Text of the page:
Cape Town - Food, and everything about the industry, has been in the spotlight for several years with the rise of celebrity chefs, Masterchefs and Braaimasters. Now, two top city chefs are looking to change the face of the local industry by improving the quality of chefs being produced.
Peter Ayub and Angie Boyd, who have been in the industry for more than 20 years, will open the Sense of Taste Culinary Arts Cooking School on February 3.
For many years, Boyd and Ayub noticed that the industry wasn’t really retaining its graduates. “Between 70 and 80 percent would leave the industry after three years. After their training, they go out there and just get lost,” says Ayub.
Another observation was that several schools were producing poor quality graduates who displayed a lack of knowledge about the industry and food. Boyd and Ayub are hoping to remedy that.
They found that training didn’t always prepare the students for the often gruelling working conditions.
“Masterchef and those programmes have given kids the false impression that this is about glamour. It takes a good 15 years before you get to be a Jamie Oliver,” says Ayub.
Because of the many television programmes dedicated to food, this has become a popular choice for school-leavers and even those looking to change their careers.
Ayub says many people believe that if they know someone who can cook, they can take their pension packages and open a restaurant. They believe that if nobody else, their friends will come.
“They don’t. After a few weeks, the business has to close,” he says.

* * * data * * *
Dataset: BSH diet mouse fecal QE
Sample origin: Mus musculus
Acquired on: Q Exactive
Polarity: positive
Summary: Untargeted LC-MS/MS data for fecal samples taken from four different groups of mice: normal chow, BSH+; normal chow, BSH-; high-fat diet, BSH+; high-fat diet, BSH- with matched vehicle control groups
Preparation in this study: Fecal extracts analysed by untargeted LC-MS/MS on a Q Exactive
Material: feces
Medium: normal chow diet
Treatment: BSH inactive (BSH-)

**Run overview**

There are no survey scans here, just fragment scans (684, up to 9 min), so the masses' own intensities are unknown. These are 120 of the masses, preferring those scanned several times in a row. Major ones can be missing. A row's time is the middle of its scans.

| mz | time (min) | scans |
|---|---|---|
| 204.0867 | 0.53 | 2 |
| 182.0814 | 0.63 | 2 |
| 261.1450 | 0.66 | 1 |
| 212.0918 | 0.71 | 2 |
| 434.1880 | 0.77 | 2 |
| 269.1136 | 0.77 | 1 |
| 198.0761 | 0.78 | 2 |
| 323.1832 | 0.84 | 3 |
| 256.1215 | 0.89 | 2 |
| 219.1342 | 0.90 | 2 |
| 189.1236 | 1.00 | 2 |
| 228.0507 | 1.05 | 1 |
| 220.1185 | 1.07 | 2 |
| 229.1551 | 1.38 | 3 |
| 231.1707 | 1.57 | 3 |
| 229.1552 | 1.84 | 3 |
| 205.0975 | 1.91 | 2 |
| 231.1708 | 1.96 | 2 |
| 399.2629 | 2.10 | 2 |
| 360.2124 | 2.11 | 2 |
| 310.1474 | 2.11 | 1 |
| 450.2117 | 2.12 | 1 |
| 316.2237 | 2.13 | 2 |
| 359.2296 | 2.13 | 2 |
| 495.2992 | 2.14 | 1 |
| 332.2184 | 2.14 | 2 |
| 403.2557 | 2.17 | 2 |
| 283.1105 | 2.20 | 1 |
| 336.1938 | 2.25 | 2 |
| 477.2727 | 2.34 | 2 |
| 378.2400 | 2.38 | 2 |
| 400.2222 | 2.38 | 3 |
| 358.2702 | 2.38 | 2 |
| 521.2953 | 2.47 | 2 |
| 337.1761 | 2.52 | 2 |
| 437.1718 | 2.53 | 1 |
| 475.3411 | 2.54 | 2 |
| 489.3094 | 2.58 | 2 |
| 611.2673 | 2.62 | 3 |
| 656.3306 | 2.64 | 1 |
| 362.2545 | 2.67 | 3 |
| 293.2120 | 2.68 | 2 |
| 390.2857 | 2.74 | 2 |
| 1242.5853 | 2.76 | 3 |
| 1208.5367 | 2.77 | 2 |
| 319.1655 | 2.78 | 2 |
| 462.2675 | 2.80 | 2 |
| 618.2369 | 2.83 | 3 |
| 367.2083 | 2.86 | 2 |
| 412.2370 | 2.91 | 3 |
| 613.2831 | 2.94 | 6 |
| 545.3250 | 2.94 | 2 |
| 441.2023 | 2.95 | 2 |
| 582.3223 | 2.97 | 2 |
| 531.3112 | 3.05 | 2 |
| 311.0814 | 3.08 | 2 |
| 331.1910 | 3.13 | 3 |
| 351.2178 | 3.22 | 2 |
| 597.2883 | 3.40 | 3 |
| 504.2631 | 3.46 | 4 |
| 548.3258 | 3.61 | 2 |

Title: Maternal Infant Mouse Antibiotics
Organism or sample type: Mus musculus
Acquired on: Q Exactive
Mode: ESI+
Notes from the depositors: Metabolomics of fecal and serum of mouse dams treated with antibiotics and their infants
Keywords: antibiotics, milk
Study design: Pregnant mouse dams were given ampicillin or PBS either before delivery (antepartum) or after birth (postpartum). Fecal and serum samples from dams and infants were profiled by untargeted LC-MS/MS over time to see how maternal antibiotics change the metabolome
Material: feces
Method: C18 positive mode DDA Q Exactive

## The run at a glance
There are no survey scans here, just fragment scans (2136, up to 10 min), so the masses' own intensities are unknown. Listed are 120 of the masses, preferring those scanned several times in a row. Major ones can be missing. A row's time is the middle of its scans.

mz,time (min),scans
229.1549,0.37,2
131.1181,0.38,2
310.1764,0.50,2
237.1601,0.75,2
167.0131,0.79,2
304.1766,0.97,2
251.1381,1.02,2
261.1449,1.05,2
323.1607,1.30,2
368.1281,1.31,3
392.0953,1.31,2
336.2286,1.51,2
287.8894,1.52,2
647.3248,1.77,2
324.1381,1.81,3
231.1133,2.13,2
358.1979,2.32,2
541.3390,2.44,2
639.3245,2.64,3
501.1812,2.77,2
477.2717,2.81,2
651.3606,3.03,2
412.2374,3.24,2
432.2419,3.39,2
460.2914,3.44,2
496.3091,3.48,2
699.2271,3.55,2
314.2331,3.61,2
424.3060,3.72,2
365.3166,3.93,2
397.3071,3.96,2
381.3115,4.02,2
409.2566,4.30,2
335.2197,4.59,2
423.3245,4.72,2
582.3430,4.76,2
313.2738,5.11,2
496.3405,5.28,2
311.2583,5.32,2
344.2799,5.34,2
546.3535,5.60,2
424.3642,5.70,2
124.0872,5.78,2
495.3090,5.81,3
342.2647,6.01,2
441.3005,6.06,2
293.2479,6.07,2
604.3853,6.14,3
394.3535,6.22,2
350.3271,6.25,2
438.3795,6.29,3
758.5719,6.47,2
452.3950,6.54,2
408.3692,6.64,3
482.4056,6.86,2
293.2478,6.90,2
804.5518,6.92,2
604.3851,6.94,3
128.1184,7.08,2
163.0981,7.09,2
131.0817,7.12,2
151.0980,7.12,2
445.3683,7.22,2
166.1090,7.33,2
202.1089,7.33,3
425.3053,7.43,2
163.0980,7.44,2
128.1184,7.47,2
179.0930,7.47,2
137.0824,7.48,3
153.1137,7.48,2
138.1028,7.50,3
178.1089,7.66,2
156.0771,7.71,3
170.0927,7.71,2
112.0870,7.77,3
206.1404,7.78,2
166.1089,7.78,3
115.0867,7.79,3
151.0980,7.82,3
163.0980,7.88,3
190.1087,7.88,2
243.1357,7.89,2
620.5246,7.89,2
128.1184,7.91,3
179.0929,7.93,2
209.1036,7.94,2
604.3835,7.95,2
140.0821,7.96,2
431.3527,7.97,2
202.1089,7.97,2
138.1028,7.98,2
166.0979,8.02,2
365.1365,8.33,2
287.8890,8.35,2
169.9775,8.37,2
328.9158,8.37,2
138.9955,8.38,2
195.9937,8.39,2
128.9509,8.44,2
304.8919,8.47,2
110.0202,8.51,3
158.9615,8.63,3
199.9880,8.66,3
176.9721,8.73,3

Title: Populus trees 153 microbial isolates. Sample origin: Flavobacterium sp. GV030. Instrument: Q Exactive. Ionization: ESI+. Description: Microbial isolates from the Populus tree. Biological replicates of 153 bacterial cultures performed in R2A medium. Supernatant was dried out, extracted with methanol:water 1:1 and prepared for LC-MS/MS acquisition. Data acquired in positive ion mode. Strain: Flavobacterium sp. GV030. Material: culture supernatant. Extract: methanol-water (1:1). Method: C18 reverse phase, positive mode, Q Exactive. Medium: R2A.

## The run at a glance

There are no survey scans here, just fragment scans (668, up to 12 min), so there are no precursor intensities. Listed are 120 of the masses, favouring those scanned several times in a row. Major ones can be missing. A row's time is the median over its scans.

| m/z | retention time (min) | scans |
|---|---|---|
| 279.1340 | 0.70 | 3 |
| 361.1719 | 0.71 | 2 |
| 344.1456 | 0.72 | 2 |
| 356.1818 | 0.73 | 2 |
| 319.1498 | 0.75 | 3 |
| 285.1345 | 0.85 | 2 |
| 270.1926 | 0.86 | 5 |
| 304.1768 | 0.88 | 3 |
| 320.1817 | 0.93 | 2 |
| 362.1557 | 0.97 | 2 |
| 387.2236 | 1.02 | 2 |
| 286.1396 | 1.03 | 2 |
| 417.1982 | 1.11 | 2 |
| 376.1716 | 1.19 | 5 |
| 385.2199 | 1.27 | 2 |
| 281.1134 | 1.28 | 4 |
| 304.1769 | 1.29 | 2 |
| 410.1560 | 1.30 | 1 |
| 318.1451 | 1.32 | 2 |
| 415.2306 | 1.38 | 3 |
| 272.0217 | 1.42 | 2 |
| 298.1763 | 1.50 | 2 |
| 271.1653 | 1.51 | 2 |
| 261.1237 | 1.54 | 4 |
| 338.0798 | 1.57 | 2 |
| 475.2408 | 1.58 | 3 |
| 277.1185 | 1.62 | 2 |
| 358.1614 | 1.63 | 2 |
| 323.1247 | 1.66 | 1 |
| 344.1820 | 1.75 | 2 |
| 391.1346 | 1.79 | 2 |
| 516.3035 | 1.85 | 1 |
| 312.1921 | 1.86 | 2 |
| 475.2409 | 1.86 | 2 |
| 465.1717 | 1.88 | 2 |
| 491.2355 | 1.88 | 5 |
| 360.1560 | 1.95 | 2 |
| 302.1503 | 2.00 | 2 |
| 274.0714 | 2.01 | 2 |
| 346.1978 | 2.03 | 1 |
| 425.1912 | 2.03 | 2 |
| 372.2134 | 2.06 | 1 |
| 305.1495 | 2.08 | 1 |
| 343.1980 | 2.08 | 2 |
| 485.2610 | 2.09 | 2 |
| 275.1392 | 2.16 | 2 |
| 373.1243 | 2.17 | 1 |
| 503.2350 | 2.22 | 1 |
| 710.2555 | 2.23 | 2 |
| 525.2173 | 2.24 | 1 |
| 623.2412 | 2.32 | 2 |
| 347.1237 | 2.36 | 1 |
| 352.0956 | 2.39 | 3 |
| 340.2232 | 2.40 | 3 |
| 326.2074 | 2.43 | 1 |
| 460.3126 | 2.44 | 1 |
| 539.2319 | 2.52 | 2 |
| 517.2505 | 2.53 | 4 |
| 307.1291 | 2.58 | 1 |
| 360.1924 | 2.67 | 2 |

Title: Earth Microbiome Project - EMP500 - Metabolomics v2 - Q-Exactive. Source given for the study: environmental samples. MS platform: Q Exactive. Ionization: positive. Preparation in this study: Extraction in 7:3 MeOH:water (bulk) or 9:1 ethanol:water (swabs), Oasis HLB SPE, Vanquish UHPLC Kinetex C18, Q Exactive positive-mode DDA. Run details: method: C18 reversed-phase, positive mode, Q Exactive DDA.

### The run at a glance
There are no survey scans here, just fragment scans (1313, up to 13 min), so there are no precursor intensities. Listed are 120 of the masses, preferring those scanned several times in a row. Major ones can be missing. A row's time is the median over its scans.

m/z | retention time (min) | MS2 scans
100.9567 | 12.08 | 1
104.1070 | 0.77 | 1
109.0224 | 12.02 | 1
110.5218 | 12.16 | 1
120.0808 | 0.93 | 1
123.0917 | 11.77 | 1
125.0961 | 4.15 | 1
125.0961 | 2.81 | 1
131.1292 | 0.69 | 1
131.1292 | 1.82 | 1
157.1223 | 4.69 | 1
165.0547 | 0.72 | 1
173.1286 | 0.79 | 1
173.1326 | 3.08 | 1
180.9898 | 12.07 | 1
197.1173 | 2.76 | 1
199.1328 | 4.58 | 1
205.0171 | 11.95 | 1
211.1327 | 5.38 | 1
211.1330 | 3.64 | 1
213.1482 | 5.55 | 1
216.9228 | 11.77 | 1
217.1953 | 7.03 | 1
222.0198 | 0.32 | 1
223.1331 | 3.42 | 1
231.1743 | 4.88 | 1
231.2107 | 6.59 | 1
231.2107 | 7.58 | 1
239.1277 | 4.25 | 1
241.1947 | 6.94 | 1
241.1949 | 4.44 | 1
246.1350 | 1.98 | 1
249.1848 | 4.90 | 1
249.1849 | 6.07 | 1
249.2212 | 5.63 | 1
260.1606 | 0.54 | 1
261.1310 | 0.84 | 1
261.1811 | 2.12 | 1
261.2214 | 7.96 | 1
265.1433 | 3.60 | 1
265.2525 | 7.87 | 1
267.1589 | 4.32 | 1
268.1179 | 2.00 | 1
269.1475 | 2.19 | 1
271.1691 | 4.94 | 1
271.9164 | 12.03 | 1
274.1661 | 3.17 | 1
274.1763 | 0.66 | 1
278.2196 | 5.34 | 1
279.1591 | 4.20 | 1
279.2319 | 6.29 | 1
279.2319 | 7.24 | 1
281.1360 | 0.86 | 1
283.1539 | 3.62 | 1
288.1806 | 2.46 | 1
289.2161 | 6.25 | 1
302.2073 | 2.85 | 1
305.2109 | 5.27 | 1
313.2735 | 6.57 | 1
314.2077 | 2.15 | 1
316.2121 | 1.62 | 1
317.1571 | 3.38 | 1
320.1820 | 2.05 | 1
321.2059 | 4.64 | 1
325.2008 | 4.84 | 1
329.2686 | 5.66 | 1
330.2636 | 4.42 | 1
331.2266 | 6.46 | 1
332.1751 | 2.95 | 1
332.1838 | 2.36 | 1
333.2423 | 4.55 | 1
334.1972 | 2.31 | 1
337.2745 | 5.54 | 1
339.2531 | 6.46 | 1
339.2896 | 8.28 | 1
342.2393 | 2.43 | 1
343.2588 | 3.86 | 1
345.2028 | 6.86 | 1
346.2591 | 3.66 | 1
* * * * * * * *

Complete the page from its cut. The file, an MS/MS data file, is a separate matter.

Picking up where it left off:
Ayub believes that just like an accounting firm shouldn’t be opened without qualified accountants, nobody should open a restaurant without having a qualified chef on board.
Prospective chefs are also under-prepared for the back-breaking hard work. “When I started out, I had a young child. Nobody cared. I had to work 15-hour days, and had two days off per month,” says Boyd.
Boyd has been cooking since she was six years old and says it was all she ever wanted to do. She did a three-year diploma, and worked for 10 years. She specialised as a pastry chef at five-star hotels. She opened the award-winning Vanilla House Patisserie, where her main business is wedding cakes. After paying her dues, she works smarter and doesn’t spend 15 hours a day on her feet.
While Boyd is the queen of pastry, Ayub’s speciality is the savoury.
Unlike Boyd, he still works seven days a week. He has worked abroad, opening restaurants, and starting new projects. The latest is gourmet hot dog restaurant, On A Roll, in Mowbray.
Ayub, who owns catering company Sense of Taste, has catered for several dignitaries, power couple Beyonce and Jay-Z, even Kim and Khloe Kardashian.
But he reiterates, the industry is not purely glamorous. “You need the physical ability of a motor mechanic, and the finesse of an artist. It’s a beautiful thing if you love it. We want students who love this industry.”
The course is full time and will run for two years, and only 16 spots will be available. The kitchen is in Maitland.
At most cooking schools, students do one demo in the morning, and spend the afternoon cleaning. Because they’re hiring a full kitchen scullery team, students will be able to do two demos daily.
They will also do two six-month internships, with lecturers ensuring adequate training and mentorship.
Ayub and Boyd are giving themselves five years to become the top school in Africa.
* The school will be awarding two scholarships worth R106 000 each.
Scholarship applicants must be aged 18 to 25 and write a motivational letter to [email protected]
More details about the requirements can be found on www.senseoftaste.co.za